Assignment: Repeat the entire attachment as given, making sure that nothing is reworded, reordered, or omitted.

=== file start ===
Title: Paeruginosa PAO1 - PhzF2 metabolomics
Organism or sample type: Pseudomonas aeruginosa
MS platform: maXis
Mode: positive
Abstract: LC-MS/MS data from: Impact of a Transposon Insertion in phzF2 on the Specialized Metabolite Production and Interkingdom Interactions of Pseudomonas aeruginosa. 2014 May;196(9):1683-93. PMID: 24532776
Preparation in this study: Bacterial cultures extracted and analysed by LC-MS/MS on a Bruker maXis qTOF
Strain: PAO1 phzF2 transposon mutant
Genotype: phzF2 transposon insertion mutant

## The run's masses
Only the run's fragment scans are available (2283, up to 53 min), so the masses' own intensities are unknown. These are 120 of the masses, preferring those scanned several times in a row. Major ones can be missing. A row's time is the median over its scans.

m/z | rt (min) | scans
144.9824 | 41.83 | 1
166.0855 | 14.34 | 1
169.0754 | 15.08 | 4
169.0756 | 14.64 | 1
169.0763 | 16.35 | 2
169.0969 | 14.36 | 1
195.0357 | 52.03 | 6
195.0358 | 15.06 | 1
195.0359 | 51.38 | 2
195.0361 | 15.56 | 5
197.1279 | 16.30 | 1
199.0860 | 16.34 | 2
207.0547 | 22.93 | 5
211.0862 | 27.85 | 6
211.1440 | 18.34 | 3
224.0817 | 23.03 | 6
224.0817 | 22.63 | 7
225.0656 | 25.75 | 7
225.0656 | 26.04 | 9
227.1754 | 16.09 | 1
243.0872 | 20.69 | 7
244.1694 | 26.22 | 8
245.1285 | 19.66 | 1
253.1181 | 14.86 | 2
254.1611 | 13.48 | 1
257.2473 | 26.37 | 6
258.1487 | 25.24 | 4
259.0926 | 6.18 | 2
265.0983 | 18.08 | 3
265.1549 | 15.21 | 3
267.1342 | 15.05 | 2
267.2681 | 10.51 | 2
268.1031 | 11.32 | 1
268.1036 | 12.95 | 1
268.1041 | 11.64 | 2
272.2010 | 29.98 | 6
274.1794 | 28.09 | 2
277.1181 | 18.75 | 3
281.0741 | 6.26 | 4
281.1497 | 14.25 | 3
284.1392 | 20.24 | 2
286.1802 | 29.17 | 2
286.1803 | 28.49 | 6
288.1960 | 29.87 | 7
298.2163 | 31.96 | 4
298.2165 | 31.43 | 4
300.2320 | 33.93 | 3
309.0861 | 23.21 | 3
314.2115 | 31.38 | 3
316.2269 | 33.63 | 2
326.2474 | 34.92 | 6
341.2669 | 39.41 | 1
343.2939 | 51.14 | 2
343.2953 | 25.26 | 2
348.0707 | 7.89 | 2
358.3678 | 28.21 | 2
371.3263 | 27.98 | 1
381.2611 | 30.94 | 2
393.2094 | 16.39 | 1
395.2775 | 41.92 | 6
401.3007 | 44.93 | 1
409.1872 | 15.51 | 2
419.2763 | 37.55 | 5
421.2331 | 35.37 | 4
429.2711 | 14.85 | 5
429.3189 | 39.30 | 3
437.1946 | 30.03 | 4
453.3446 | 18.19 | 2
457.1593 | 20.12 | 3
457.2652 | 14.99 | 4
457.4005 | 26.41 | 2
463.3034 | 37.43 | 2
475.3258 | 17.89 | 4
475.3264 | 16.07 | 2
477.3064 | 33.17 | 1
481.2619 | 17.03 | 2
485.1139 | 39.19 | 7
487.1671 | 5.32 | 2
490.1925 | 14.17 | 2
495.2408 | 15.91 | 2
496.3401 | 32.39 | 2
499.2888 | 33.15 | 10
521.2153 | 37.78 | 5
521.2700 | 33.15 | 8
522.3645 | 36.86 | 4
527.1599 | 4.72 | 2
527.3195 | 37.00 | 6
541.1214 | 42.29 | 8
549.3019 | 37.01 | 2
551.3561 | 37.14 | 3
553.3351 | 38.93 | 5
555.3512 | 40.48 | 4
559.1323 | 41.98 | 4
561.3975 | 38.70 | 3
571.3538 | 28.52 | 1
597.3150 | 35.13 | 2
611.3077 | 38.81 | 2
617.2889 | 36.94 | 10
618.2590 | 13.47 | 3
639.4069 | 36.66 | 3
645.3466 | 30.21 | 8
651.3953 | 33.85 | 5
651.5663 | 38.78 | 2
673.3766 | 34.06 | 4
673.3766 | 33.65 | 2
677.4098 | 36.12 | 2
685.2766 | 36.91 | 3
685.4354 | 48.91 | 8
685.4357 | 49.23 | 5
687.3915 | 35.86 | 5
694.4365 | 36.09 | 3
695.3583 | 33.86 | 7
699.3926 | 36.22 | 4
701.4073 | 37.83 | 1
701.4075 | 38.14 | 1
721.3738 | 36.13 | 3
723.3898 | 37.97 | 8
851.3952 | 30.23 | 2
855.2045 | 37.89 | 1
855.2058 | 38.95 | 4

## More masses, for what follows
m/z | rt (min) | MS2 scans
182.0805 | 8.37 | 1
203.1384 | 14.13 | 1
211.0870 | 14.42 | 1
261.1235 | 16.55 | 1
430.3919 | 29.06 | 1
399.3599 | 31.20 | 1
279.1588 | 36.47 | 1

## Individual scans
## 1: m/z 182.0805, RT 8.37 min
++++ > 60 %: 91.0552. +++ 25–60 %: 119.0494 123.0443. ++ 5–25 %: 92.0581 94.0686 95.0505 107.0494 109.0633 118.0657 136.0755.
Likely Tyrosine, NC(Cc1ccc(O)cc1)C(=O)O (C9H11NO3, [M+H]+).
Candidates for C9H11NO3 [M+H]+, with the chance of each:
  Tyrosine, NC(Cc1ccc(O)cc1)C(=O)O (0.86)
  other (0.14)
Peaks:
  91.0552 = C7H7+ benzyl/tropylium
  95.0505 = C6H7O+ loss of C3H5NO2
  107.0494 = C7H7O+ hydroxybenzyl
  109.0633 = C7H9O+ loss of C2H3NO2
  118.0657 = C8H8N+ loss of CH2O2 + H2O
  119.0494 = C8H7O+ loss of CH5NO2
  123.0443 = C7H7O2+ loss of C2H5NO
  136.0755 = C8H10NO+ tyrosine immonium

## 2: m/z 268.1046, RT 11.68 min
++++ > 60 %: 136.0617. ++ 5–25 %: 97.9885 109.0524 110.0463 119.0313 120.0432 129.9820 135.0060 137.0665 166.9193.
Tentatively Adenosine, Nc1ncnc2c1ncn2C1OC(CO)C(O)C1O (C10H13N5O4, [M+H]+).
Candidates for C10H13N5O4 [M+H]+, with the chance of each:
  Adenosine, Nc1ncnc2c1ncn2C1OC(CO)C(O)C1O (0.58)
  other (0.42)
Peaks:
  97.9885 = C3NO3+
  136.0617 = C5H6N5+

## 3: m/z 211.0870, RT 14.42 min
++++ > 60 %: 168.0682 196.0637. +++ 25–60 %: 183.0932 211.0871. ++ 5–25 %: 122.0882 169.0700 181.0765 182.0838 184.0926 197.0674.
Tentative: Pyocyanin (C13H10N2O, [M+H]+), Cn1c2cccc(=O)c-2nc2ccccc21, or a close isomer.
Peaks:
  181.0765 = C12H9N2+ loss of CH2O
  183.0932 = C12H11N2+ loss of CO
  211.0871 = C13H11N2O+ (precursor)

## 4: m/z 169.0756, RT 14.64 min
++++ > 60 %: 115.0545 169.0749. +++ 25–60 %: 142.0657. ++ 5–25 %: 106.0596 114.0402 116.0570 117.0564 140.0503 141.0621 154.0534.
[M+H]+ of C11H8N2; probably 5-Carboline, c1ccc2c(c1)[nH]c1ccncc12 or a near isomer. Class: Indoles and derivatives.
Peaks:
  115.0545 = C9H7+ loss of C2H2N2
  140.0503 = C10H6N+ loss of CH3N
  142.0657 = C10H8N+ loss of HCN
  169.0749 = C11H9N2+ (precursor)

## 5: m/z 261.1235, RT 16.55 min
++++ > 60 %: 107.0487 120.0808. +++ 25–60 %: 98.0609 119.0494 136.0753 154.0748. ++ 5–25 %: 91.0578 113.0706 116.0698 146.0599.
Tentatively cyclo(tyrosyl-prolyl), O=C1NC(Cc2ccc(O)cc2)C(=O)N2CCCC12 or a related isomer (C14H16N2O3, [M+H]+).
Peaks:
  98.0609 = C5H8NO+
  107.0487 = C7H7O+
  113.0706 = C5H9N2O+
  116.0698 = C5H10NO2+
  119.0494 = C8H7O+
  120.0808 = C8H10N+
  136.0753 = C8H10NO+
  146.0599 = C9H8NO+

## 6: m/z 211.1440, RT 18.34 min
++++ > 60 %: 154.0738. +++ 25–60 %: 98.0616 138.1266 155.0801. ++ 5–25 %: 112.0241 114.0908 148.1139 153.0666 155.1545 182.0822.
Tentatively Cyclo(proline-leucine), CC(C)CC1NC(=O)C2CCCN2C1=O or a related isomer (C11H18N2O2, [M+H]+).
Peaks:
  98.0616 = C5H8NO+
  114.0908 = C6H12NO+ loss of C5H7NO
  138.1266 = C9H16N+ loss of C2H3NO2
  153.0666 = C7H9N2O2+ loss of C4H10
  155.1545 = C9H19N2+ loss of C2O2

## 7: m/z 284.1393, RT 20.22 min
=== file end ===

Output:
Title: Paeruginosa PAO1 - PhzF2 metabolomics
Organism or sample type: Pseudomonas aeruginosa
MS platform: maXis
Mode: positive
Abstract: LC-MS/MS data from: Impact of a Transposon Insertion in phzF2 on the Specialized Metabolite Production and Interkingdom Interactions of Pseudomonas aeruginosa. 2014 May;196(9):1683-93. PMID: 24532776
Preparation in this study: Bacterial cultures extracted and analysed by LC-MS/MS on a Bruker maXis qTOF
Strain: PAO1 phzF2 transposon mutant
Genotype: phzF2 transposon insertion mutant

## The run's masses
Only the run's fragment scans are available (2283, up to 53 min), so the masses' own intensities are unknown. These are 120 of the masses, preferring those scanned several times in a row. Major ones can be missing. A row's time is the median over its scans.

m/z | rt (min) | scans
144.9824 | 41.83 | 1
166.0855 | 14.34 | 1
169.0754 | 15.08 | 4
169.0756 | 14.64 | 1
169.0763 | 16.35 | 2
169.0969 | 14.36 | 1
195.0357 | 52.03 | 6
195.0358 | 15.06 | 1
195.0359 | 51.38 | 2
195.0361 | 15.56 | 5
197.1279 | 16.30 | 1
199.0860 | 16.34 | 2
207.0547 | 22.93 | 5
211.0862 | 27.85 | 6
211.1440 | 18.34 | 3
224.0817 | 23.03 | 6
224.0817 | 22.63 | 7
225.0656 | 25.75 | 7
225.0656 | 26.04 | 9
227.1754 | 16.09 | 1
243.0872 | 20.69 | 7
244.1694 | 26.22 | 8
245.1285 | 19.66 | 1
253.1181 | 14.86 | 2
254.1611 | 13.48 | 1
257.2473 | 26.37 | 6
258.1487 | 25.24 | 4
259.0926 | 6.18 | 2
265.0983 | 18.08 | 3
265.1549 | 15.21 | 3
267.1342 | 15.05 | 2
267.2681 | 10.51 | 2
268.1031 | 11.32 | 1
268.1036 | 12.95 | 1
268.1041 | 11.64 | 2
272.2010 | 29.98 | 6
274.1794 | 28.09 | 2
277.1181 | 18.75 | 3
281.0741 | 6.26 | 4
281.1497 | 14.25 | 3
284.1392 | 20.24 | 2
286.1802 | 29.17 | 2
286.1803 | 28.49 | 6
288.1960 | 29.87 | 7
298.2163 | 31.96 | 4
298.2165 | 31.43 | 4
300.2320 | 33.93 | 3
309.0861 | 23.21 | 3
314.2115 | 31.38 | 3
316.2269 | 33.63 | 2
326.2474 | 34.92 | 6
341.2669 | 39.41 | 1
343.2939 | 51.14 | 2
343.2953 | 25.26 | 2
348.0707 | 7.89 | 2
358.3678 | 28.21 | 2
371.3263 | 27.98 | 1
381.2611 | 30.94 | 2
393.2094 | 16.39 | 1
395.2775 | 41.92 | 6
401.3007 | 44.93 | 1
409.1872 | 15.51 | 2
419.2763 | 37.55 | 5
421.2331 | 35.37 | 4
429.2711 | 14.85 | 5
429.3189 | 39.30 | 3
437.1946 | 30.03 | 4
453.3446 | 18.19 | 2
457.1593 | 20.12 | 3
457.2652 | 14.99 | 4
457.4005 | 26.41 | 2
463.3034 | 37.43 | 2
475.3258 | 17.89 | 4
475.3264 | 16.07 | 2
477.3064 | 33.17 | 1
481.2619 | 17.03 | 2
485.1139 | 39.19 | 7
487.1671 | 5.32 | 2
490.1925 | 14.17 | 2
495.2408 | 15.91 | 2
496.3401 | 32.39 | 2
499.2888 | 33.15 | 10
521.2153 | 37.78 | 5
521.2700 | 33.15 | 8
522.3645 | 36.86 | 4
527.1599 | 4.72 | 2
527.3195 | 37.00 | 6
541.1214 | 42.29 | 8
549.3019 | 37.01 | 2
551.3561 | 37.14 | 3
553.3351 | 38.93 | 5
555.3512 | 40.48 | 4
559.1323 | 41.98 | 4
561.3975 | 38.70 | 3
571.3538 | 28.52 | 1
597.3150 | 35.13 | 2
611.3077 | 38.81 | 2
617.2889 | 36.94 | 10
618.2590 | 13.47 | 3
639.4069 | 36.66 | 3
645.3466 | 30.21 | 8
651.3953 | 33.85 | 5
651.5663 | 38.78 | 2
673.3766 | 34.06 | 4
673.3766 | 33.65 | 2
677.4098 | 36.12 | 2
685.2766 | 36.91 | 3
685.4354 | 48.91 | 8
685.4357 | 49.23 | 5
687.3915 | 35.86 | 5
694.4365 | 36.09 | 3
695.3583 | 33.86 | 7
699.3926 | 36.22 | 4
701.4073 | 37.83 | 1
701.4075 | 38.14 | 1
721.3738 | 36.13 | 3
723.3898 | 37.97 | 8
851.3952 | 30.23 | 2
855.2045 | 37.89 | 1
855.2058 | 38.95 | 4

## More masses, for what follows
m/z | rt (min) | MS2 scans
182.0805 | 8.37 | 1
203.1384 | 14.13 | 1
211.0870 | 14.42 | 1
261.1235 | 16.55 | 1
430.3919 | 29.06 | 1
399.3599 | 31.20 | 1
279.1588 | 36.47 | 1

## Individual scans
## 1: m/z 182.0805, RT 8.37 min
++++ > 60 %: 91.0552. +++ 25–60 %: 119.0494 123.0443. ++ 5–25 %: 92.0581 94.0686 95.0505 107.0494 109.0633 118.0657 136.0755.
Likely Tyrosine, NC(Cc1ccc(O)cc1)C(=O)O (C9H11NO3, [M+H]+).
Candidates for C9H11NO3 [M+H]+, with the chance of each:
  Tyrosine, NC(Cc1ccc(O)cc1)C(=O)O (0.86)
  other (0.14)
Peaks:
  91.0552 = C7H7+ benzyl/tropylium
  95.0505 = C6H7O+ loss of C3H5NO2
  107.0494 = C7H7O+ hydroxybenzyl
  109.0633 = C7H9O+ loss of C2H3NO2
  118.0657 = C8H8N+ loss of CH2O2 + H2O
  119.0494 = C8H7O+ loss of CH5NO2
  123.0443 = C7H7O2+ loss of C2H5NO
  136.0755 = C8H10NO+ tyrosine immonium

## 2: m/z 268.1046, RT 11.68 min
++++ > 60 %: 136.0617. ++ 5–25 %: 97.9885 109.0524 110.0463 119.0313 120.0432 129.9820 135.0060 137.0665 166.9193.
Tentatively Adenosine, Nc1ncnc2c1ncn2C1OC(CO)C(O)C1O (C10H13N5O4, [M+H]+).
Candidates for C10H13N5O4 [M+H]+, with the chance of each:
  Adenosine, Nc1ncnc2c1ncn2C1OC(CO)C(O)C1O (0.58)
  other (0.42)
Peaks:
  97.9885 = C3NO3+
  136.0617 = C5H6N5+

## 3: m/z 211.0870, RT 14.42 min
++++ > 60 %: 168.0682 196.0637. +++ 25–60 %: 183.0932 211.0871. ++ 5–25 %: 122.0882 169.0700 181.0765 182.0838 184.0926 197.0674.
Tentative: Pyocyanin (C13H10N2O, [M+H]+), Cn1c2cccc(=O)c-2nc2ccccc21, or a close isomer.
Peaks:
  181.0765 = C12H9N2+ loss of CH2O
  183.0932 = C12H11N2+ loss of CO
  211.0871 = C13H11N2O+ (precursor)

## 4: m/z 169.0756, RT 14.64 min
++++ > 60 %: 115.0545 169.0749. +++ 25–60 %: 142.0657. ++ 5–25 %: 106.0596 114.0402 116.0570 117.0564 140.0503 141.0621 154.0534.
[M+H]+ of C11H8N2; probably 5-Carboline, c1ccc2c(c1)[nH]c1ccncc12 or a near isomer. Class: Indoles and derivatives.
Peaks:
  115.0545 = C9H7+ loss of C2H2N2
  140.0503 = C10H6N+ loss of CH3N
  142.0657 = C10H8N+ loss of HCN
  169.0749 = C11H9N2+ (precursor)

## 5: m/z 261.1235, RT 16.55 min
++++ > 60 %: 107.0487 120.0808. +++ 25–60 %: 98.0609 119.0494 136.0753 154.0748. ++ 5–25 %: 91.0578 113.0706 116.0698 146.0599.
Tentatively cyclo(tyrosyl-prolyl), O=C1NC(Cc2ccc(O)cc2)C(=O)N2CCCC12 or a related isomer (C14H16N2O3, [M+H]+).
Peaks:
  98.0609 = C5H8NO+
  107.0487 = C7H7O+
  113.0706 = C5H9N2O+
  116.0698 = C5H10NO2+
  119.0494 = C8H7O+
  120.0808 = C8H10N+
  136.0753 = C8H10NO+
  146.0599 = C9H8NO+

## 6: m/z 211.1440, RT 18.34 min
++++ > 60 %: 154.0738. +++ 25–60 %: 98.0616 138.1266 155.0801. ++ 5–25 %: 112.0241 114.0908 148.1139 153.0666 155.1545 182.0822.
Tentatively Cyclo(proline-leucine), CC(C)CC1NC(=O)C2CCCN2C1=O or a related isomer (C11H18N2O2, [M+H]+).
Peaks:
  98.0616 = C5H8NO+
  114.0908 = C6H12NO+ loss of C5H7NO
  138.1266 = C9H16N+ loss of C2H3NO2
  153.0666 = C7H9N2O2+ loss of C4H10
  155.1545 = C9H19N2+ loss of C2O2

## 7: m/z 284.1393, RT 20.22 min